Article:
Once Upon a Forest

By Pam Fong. Random House Studio, 2022. 40 pages. $17.99/hardcover; $10.99/eBook. Recommended for ages 4–8.

I’ve always loved reviewing children’s books, not only for their direct story lines but also for their art, which so often expands the dimensions of the story beyond the word and page. At the same time, my reverence for this art recoiled at naming it “illustration,” as if it existed only secondarily to the prose: to signal, as it were, the action in the main ring. It actually is so much more vital to the reader’s experience. So you can imagine how justified I felt in this conviction when I was asked if I might be interested in a book that—apart from its humble title—plays mum in regard to text.

Artist Pam Fong’s two characters, a determined little marmot and her resourceful friend, a little bird, act out their intertwined lives amidst the larger character of a forest; both are nurtured and nurturing without one word passing between them. How odd, you may say, animals are usually so eloquent—from folk tales to Dr. Suess! And yet, even without an explicit story line, Fong’s animals speak volumes by only the artistry devoted to their attention and actions. Though they don’t have names, both the feathered and the furred stand out on the strength of their personalities and deeds.

Marmot is an actor we first find in a homemade clearing, hefting a watering can almost as big as herself over both needled and leaved tree seedlings. Home peeks out from the edge of the first page: a no-nonsense lodge of bamboo tubes lashed together with what look to be sturdy vines—all natural materials in a form of functional design. The same is true for a birdhouse, where, from the porch, a little bird observes closely, probably the most untroubled moment in this whole saga.

Determined as they both are—bird and marmot—to meet their heavy domestic cares, which are always attended to (one surmises by their alert postures), we viewers are the first to notice a tendril of smoke, diaphanous and deadly, winding its way into our clearing on the very top of the second page. But no sooner than we are wrapped in watchful wonder by this, we are joined on the next page by an equally alert, ready marmot. A still-dripping watering pail stands beside both arms and a body that is already released to attend to an unexpected and urgent interruption. Next a little black nose and eyes are lifted to the ominous sight and smell of dark smoke emerging over the hill.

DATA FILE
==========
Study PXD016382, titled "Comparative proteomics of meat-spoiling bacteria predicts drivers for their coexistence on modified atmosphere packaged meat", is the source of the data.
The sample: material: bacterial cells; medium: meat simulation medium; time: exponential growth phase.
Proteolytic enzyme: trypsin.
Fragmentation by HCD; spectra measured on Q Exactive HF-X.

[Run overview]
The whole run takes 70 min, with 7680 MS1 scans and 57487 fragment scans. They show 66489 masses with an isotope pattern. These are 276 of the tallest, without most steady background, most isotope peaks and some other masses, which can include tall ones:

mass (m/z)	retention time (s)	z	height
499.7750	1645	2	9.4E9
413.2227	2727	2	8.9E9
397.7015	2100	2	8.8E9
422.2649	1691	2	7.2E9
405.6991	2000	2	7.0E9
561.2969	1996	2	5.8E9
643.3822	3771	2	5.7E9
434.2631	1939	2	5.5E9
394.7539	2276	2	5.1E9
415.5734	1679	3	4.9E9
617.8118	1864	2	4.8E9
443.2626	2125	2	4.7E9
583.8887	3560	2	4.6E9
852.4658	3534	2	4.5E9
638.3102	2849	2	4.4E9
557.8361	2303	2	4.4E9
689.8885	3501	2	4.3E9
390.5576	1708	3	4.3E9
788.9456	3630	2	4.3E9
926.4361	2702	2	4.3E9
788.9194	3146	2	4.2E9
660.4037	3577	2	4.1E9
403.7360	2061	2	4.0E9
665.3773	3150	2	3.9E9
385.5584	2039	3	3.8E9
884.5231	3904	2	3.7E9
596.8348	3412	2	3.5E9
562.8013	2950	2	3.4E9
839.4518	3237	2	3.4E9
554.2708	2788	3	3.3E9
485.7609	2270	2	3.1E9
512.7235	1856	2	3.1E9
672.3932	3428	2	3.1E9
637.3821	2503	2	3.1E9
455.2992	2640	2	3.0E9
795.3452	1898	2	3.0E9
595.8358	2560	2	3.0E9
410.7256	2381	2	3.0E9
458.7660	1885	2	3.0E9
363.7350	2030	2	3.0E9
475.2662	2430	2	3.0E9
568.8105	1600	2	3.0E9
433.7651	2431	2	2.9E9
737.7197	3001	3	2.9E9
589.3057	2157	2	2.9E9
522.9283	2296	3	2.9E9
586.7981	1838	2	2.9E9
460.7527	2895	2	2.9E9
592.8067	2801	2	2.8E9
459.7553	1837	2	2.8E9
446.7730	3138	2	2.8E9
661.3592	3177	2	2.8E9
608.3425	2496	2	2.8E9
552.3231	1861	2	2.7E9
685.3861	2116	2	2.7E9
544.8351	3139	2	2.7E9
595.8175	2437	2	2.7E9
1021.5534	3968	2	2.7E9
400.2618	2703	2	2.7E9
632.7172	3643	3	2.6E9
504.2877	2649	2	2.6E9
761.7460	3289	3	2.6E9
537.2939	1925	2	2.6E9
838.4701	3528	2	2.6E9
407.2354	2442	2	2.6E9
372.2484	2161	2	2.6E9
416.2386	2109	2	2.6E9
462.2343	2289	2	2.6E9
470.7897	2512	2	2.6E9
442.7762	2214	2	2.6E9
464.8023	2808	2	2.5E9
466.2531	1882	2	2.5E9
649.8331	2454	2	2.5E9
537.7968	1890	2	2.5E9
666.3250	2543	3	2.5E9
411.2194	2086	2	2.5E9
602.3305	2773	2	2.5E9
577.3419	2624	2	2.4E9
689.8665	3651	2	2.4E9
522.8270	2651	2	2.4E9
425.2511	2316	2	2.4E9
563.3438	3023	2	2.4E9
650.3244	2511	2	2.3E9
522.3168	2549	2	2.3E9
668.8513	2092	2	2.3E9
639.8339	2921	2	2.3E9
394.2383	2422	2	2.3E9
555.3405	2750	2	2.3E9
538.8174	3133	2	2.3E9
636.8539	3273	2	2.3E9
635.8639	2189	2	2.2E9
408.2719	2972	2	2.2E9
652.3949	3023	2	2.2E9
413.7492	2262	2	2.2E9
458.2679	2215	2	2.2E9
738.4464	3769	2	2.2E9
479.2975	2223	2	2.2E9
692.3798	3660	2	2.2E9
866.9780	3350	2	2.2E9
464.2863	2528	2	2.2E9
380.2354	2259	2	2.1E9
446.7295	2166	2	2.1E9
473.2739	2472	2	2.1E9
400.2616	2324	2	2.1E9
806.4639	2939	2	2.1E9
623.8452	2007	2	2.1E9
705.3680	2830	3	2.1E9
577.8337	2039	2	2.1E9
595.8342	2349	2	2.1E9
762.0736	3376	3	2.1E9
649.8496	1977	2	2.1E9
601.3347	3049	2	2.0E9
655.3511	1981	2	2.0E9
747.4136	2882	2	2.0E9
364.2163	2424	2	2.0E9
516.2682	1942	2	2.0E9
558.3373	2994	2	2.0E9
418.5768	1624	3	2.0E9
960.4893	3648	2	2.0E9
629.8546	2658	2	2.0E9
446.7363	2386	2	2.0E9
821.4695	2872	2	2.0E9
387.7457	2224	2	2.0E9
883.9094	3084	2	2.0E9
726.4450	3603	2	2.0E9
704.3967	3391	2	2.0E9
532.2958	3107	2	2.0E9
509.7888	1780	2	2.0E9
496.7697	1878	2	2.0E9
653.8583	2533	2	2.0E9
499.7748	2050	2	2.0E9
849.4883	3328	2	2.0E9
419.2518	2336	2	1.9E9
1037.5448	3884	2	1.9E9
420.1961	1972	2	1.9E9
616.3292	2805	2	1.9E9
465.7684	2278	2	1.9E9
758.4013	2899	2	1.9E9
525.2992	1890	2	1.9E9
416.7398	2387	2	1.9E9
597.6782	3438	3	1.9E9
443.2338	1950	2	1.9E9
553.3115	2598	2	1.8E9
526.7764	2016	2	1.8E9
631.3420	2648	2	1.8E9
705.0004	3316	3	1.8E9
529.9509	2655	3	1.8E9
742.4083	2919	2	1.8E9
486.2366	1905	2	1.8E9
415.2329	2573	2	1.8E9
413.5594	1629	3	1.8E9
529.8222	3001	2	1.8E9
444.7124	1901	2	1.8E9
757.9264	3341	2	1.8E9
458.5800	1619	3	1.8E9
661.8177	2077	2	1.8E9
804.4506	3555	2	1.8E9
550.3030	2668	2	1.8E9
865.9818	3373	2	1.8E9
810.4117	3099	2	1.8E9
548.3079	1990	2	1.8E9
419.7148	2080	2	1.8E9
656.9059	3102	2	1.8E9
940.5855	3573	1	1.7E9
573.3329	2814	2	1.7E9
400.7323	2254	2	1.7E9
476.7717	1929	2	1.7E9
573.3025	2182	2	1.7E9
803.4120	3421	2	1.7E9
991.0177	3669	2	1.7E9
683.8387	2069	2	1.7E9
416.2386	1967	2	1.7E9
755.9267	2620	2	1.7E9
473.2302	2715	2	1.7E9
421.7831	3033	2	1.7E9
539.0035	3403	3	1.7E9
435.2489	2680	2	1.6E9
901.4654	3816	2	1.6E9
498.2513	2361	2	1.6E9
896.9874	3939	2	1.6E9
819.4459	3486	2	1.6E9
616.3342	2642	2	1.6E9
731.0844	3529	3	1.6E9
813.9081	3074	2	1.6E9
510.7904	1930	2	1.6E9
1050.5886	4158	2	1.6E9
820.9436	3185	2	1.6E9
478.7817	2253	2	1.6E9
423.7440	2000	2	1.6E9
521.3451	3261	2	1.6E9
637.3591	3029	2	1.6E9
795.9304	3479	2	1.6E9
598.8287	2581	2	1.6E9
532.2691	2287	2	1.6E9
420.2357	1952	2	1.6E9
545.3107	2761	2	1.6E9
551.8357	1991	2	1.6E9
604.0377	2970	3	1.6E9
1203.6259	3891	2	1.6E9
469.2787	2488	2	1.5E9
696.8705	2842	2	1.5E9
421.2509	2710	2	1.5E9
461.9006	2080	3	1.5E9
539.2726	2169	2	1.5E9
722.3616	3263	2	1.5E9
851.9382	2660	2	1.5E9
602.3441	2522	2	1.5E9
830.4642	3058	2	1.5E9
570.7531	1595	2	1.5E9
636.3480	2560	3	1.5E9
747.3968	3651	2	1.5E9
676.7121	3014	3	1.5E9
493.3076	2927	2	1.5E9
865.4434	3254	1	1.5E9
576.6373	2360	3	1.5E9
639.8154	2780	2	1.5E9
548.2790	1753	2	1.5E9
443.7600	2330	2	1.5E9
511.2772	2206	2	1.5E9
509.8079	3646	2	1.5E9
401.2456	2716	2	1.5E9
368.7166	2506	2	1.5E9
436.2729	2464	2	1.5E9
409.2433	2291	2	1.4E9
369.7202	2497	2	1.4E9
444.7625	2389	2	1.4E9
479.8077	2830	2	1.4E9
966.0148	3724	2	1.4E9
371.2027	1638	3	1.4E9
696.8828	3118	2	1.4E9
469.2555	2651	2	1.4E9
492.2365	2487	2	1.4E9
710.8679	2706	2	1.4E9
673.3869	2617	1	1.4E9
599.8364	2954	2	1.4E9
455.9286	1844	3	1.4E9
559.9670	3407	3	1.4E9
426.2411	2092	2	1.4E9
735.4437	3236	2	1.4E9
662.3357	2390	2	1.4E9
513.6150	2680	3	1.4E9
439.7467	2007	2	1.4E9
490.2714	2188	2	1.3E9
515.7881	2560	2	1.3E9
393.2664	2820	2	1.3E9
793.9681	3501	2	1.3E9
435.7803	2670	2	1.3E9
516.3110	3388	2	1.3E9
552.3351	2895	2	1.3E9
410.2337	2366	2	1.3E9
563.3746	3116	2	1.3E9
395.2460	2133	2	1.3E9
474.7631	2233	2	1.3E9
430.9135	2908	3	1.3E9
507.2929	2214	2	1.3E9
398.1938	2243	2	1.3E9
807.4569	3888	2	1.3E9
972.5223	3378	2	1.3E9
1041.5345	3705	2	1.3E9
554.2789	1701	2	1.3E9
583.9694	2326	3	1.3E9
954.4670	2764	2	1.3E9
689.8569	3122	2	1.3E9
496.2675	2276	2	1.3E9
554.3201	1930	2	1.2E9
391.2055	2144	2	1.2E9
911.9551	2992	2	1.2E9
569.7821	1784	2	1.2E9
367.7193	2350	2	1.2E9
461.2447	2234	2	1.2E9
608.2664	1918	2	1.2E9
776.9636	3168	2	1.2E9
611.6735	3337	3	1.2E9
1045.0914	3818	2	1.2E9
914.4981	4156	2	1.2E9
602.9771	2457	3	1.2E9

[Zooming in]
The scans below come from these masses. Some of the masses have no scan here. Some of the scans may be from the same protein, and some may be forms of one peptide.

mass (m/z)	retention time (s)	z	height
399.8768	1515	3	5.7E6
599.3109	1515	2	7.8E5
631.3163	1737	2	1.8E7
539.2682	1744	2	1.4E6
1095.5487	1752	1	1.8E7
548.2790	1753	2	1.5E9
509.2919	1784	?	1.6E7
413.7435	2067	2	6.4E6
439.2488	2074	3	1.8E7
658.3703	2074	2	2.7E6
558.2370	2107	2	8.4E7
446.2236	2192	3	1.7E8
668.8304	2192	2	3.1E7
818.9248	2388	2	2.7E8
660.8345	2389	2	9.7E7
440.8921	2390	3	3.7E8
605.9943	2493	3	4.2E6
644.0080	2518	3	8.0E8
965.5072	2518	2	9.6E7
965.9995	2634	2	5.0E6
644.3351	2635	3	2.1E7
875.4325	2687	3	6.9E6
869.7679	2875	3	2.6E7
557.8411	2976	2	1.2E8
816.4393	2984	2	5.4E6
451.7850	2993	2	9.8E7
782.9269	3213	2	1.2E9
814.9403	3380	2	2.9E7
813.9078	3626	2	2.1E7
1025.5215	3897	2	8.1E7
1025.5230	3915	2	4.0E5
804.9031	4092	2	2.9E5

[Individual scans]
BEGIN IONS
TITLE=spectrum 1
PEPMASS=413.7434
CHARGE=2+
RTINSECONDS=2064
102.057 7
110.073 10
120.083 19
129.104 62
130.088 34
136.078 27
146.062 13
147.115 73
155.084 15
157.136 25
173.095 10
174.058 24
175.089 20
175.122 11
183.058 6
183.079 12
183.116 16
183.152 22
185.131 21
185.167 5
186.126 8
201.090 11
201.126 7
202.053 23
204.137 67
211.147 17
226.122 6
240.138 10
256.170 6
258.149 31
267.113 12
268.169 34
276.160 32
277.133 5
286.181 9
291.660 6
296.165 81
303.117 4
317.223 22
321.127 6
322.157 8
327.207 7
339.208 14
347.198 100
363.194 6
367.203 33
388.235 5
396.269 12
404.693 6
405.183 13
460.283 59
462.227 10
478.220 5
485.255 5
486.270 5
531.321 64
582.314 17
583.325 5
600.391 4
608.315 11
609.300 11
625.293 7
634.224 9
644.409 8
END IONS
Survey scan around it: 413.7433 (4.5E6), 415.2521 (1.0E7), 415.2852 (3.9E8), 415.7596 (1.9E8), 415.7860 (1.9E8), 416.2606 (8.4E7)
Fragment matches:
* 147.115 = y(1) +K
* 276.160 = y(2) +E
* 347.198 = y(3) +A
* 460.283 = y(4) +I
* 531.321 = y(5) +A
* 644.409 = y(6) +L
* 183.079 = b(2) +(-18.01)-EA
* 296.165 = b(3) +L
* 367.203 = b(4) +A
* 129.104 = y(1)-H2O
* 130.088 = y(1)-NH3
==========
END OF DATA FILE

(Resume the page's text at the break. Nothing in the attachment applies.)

In the next four panels, a high-tech helicopter is releasing a smudge of blue water into a threatened forest, and we sit on the shoulders of our determined marmot, taking it all in.

If the scenes in the next flow of pages are only halfway true, as they indubitably are, marmots are the equal of Homo sapiens in toolmaking and use. The tools piled in a homemade wagon are put to immediate use defending what’s left to defend by both dark of night and light of day, and through a medley of different seasons with both easy and hard weather!

Before silent films became talkies, successful actors put their emotions into not words but expressions and actions on an operatic scale. Now the determined marmot and her resourceful, winged friend likewise express with eloquence a tale of the joys and perils of our contemporary lives: perils, as we all know, almost too breathless for words. Our two friends with their united, soulful efforts tap out a semaphore of needs that are met together. And we join in without a word wasted, discovering more to see and sense than we ever saw before.

Jim Foritano attends Cambridge (Mass.) Meeting.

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